“The glory of this latter house shall be greater than of the former, saith the LORD of hosts: and in this place will I give peace, saith the LORD of hosts.” — Haggai 2:9

“Are you saying that we should ignore the old men who have good counsel and more wisdom than the younger generation has?” Absolutely not.

There is an excellent biblical example often quoted during this conversation—the counsel of the old men vs. the counsel of the young men in the life of Rehoboam.

When Rehoboam took the kingdom from his father Solomon, he had a choice to make: Does he perpetuate the policies of his father, or does he change to something new? The old men advised him to change and be lighter on the people with the burdens that Solomon had placed on them. The young men on the other hand told him not to change the policy, but to make it harder.

But he forsook the counsel of the old men, which they had given him, and consulted with the young men that were grown up with him, and which stood before him.” — 1 Kings 12:8 

Rehoboam’s decision cost him his leadership over 10 tribes. He decided to forsake the godly and wise counsel of the old men who believed that the old ways were fine but needed to be changed in order to move forward. The young men were foolish to believe that moving forward meant Rehoboam should buckle down more rigidly on the old ways and refuse to change.

What is fascinating is that the great men of the old Independent Fundamental movements in Christianity—men who are lifted up as the old wise men—were all innovators. The methods of the old paths were all innovations in their day. Sunday school was a new innovation. The bus ministry was an innovation. Children’s programs were innovations. Dispensationalism was an innovative way of articulating theology. Every hymn we sing was once contemporary.

How we reach our world and worship our God will never be good because it is old. It will be good because it is right.

How we reach our world and worship our God will never be good because our methods are old. It will be good because it is right. Click To Tweet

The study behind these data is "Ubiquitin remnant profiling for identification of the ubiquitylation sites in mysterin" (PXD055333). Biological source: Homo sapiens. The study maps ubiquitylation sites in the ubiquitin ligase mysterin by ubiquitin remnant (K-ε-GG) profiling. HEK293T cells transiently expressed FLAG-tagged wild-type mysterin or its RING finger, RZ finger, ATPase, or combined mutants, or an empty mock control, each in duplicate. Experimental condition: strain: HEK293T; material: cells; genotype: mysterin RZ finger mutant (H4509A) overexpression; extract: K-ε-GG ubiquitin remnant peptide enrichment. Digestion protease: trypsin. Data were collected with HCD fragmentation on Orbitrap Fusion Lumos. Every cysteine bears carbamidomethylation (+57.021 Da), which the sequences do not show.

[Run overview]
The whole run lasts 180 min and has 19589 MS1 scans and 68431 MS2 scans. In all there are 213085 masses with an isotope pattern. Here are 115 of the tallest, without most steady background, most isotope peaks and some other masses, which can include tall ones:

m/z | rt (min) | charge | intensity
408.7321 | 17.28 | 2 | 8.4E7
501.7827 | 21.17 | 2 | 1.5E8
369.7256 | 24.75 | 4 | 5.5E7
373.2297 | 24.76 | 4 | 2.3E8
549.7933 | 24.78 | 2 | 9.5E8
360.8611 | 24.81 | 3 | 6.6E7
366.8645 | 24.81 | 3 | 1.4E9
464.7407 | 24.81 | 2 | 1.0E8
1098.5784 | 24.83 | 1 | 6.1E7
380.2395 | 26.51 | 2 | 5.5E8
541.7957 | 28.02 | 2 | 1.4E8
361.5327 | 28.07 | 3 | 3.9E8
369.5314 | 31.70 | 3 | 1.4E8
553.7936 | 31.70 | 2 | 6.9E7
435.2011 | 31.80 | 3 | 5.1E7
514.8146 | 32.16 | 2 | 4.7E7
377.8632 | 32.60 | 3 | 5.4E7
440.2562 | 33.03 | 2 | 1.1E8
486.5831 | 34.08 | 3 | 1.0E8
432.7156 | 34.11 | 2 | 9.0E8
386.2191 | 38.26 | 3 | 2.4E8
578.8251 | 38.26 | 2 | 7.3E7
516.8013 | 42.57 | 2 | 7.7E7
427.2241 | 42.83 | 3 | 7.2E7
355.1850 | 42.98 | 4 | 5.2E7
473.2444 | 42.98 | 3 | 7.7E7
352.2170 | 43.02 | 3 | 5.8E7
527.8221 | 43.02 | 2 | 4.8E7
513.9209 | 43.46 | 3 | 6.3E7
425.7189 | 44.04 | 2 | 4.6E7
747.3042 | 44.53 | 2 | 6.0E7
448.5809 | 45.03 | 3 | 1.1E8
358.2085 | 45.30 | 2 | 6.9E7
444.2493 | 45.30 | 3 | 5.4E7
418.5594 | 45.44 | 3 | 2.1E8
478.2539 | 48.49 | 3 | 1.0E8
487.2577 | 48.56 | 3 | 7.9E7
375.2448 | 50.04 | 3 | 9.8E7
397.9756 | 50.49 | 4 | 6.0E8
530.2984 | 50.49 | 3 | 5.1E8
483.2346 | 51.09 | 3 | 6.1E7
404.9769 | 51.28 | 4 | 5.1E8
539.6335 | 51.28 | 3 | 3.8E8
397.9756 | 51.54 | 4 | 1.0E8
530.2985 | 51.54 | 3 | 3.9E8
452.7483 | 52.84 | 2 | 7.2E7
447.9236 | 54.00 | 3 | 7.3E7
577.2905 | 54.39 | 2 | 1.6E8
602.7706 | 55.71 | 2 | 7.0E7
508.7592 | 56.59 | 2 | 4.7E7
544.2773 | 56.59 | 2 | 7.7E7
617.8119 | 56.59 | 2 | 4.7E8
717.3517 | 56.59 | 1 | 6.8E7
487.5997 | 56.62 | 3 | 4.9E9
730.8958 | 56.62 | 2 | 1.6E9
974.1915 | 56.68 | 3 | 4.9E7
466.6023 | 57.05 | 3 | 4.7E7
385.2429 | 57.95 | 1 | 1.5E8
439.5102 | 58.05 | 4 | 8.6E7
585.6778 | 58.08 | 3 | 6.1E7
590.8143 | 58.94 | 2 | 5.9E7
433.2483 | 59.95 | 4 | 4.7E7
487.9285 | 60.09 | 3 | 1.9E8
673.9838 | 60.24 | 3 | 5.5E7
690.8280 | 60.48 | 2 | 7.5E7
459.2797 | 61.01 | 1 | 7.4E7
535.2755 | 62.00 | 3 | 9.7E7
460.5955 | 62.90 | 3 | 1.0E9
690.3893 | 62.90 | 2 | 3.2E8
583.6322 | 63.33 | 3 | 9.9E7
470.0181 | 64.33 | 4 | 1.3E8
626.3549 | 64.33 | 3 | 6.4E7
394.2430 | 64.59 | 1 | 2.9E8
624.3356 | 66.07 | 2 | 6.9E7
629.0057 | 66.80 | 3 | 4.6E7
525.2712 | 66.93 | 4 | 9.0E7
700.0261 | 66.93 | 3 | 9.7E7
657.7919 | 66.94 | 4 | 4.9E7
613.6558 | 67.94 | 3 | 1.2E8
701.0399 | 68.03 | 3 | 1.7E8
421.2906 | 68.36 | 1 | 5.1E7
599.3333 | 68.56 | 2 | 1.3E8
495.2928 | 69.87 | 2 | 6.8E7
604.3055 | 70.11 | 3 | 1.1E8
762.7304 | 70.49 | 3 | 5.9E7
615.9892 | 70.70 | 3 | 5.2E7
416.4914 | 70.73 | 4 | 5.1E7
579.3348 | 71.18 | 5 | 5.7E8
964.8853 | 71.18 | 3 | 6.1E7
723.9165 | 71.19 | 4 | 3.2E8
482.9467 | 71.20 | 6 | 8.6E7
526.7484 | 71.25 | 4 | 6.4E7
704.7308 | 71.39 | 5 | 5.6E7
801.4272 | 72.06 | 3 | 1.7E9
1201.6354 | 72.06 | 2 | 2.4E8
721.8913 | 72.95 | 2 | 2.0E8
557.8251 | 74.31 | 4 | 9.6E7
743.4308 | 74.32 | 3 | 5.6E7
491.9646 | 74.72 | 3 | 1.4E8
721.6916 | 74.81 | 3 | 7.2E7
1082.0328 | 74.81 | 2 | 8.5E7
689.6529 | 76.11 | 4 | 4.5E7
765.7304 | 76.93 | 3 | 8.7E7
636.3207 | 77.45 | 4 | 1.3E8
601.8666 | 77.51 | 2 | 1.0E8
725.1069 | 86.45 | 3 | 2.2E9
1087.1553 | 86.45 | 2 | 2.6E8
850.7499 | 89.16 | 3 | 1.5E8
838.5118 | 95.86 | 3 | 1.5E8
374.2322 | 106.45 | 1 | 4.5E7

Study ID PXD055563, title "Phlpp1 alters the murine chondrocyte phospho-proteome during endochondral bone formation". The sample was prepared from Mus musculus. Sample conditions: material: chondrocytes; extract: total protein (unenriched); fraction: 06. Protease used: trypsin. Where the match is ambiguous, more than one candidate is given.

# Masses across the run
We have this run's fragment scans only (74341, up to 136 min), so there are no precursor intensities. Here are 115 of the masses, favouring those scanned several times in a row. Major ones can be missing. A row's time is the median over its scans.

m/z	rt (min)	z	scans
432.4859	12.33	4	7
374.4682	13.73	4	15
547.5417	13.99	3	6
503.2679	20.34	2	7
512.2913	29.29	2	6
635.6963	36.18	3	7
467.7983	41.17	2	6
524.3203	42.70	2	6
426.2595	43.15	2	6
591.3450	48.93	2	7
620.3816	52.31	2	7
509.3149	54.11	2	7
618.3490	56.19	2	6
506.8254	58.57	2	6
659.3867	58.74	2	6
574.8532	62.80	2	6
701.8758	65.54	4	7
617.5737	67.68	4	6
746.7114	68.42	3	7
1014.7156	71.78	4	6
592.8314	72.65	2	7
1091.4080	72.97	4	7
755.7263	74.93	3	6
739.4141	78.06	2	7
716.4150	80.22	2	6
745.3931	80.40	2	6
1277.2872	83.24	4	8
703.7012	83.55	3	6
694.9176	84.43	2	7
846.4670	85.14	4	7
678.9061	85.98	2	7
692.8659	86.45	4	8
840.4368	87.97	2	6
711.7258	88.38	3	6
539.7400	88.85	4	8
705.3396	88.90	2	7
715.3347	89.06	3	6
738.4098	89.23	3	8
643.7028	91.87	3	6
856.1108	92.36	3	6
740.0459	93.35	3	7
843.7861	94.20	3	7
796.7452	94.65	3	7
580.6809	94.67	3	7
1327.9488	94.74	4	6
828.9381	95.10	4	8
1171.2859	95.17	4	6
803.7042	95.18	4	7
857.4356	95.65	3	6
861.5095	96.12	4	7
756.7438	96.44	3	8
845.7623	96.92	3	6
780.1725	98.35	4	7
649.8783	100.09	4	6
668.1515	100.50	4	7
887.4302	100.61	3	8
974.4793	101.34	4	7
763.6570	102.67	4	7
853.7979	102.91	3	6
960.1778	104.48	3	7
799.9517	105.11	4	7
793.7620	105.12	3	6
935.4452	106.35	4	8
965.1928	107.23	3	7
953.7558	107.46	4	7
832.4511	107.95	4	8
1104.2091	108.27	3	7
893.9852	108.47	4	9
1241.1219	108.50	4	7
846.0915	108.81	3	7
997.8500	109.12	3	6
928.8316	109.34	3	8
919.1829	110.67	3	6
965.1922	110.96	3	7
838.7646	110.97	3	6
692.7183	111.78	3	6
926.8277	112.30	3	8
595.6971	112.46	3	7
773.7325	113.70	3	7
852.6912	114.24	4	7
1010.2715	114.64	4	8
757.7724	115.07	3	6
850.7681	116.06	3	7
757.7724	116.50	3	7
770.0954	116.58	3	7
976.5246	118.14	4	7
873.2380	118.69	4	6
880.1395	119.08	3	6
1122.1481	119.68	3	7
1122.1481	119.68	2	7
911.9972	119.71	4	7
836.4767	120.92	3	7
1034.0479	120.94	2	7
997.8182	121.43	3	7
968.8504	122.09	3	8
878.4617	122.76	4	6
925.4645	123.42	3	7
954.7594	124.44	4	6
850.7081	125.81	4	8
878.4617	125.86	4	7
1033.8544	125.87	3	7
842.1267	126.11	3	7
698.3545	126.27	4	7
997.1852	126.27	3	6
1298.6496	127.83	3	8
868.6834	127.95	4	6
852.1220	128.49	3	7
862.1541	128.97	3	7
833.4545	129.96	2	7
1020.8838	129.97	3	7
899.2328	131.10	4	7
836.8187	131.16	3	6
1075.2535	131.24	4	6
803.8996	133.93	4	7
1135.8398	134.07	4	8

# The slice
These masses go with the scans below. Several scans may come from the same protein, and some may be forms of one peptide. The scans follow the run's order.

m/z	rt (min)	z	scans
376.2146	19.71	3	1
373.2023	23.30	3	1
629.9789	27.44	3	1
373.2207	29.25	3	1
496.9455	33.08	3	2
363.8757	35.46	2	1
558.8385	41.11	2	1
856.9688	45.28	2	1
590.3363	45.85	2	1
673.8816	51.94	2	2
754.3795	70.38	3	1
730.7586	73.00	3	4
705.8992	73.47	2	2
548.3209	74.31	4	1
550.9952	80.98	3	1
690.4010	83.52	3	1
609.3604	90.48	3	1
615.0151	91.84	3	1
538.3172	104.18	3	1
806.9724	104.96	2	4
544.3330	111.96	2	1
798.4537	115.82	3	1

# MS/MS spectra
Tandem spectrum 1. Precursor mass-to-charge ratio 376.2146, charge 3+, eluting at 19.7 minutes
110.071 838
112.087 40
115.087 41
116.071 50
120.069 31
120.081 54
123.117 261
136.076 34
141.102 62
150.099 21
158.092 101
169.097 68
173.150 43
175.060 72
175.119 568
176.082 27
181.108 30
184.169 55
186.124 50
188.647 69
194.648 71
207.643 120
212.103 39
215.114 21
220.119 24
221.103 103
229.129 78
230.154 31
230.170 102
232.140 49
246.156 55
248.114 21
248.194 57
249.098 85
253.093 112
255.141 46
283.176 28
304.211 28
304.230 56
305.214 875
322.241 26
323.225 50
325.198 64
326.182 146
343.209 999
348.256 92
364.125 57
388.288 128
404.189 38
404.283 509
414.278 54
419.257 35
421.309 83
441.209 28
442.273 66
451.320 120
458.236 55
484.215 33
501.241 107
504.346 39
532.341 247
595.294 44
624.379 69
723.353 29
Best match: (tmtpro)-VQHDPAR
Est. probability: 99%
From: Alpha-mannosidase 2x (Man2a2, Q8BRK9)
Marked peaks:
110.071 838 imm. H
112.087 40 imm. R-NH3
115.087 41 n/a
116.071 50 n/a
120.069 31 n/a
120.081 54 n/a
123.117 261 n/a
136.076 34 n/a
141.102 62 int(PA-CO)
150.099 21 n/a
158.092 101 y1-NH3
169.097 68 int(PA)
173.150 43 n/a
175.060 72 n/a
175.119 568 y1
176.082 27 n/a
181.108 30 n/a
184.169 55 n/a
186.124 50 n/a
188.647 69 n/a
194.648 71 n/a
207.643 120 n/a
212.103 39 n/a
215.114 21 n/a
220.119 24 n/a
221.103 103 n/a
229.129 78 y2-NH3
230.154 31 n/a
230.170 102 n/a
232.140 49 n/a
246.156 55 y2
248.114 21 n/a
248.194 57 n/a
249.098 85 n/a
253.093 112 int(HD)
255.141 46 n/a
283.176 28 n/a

2. “It’s bad because it’s old.”

“Are you telling me that there are NO biblical principles about the old things?” Not at all.

An equally dangerous trap that young men can find themselves in is the idea that, because nothing is good because it is old (see the first point), then a method is BAD because it is old. That is not biblical at all. Young men can be so visionary and so short-sighted that they throw out everything that is old simply because it is old.

“Thus saith the LORD, Stand ye in the ways, and see, and ask for the old paths, where is the good way, and walk therein, and ye shall find rest for your souls. But they said, We will not walk therein.” — Jeremiah 6:16

In this passage, the Lord, through the prophet Jeremiah, was imploring the people to return to the OLD paths of their life where was the good way. The people in Judah during the time of Jeremiah were living in blatant, unrepentant, open sin, and barely anyone in the land was worshipping the Lord the way that they should—by obeying the law and worshipping Him with their hearts. The way they USED to worship Him.

They used to walk in the right way, but the people of the world were a constant distraction to the children of Israel. They were enamored by the gods of the world, and they were guilty not only of worshipping those gods in their homes and their high places, but also trying to incorporate the worship of the world’s idols within the context of their worship of the Lord. They needed to return to the old way.

The young men in our generation, in their frustration with the “old for the sake of old” mindset, need to remember that there is a reason why certain things have been done for the majority of church history.

Preaching about sin is still right, even though it’s old. Preaching does not need to be innovated in our age or changed for the message to say that sin is not a problem. This is what Paul warned Timothy about. Men search for teachers who will tell them what they want to hear. The battle for biblical preaching is not a new battle. (II Timothy 4:1-4)

Hymns are not bad, even though they are old. In the Bible, the people of Israel would often return to their old “hymns of the faith” when they would worship. (Nehemiah 12:45-46)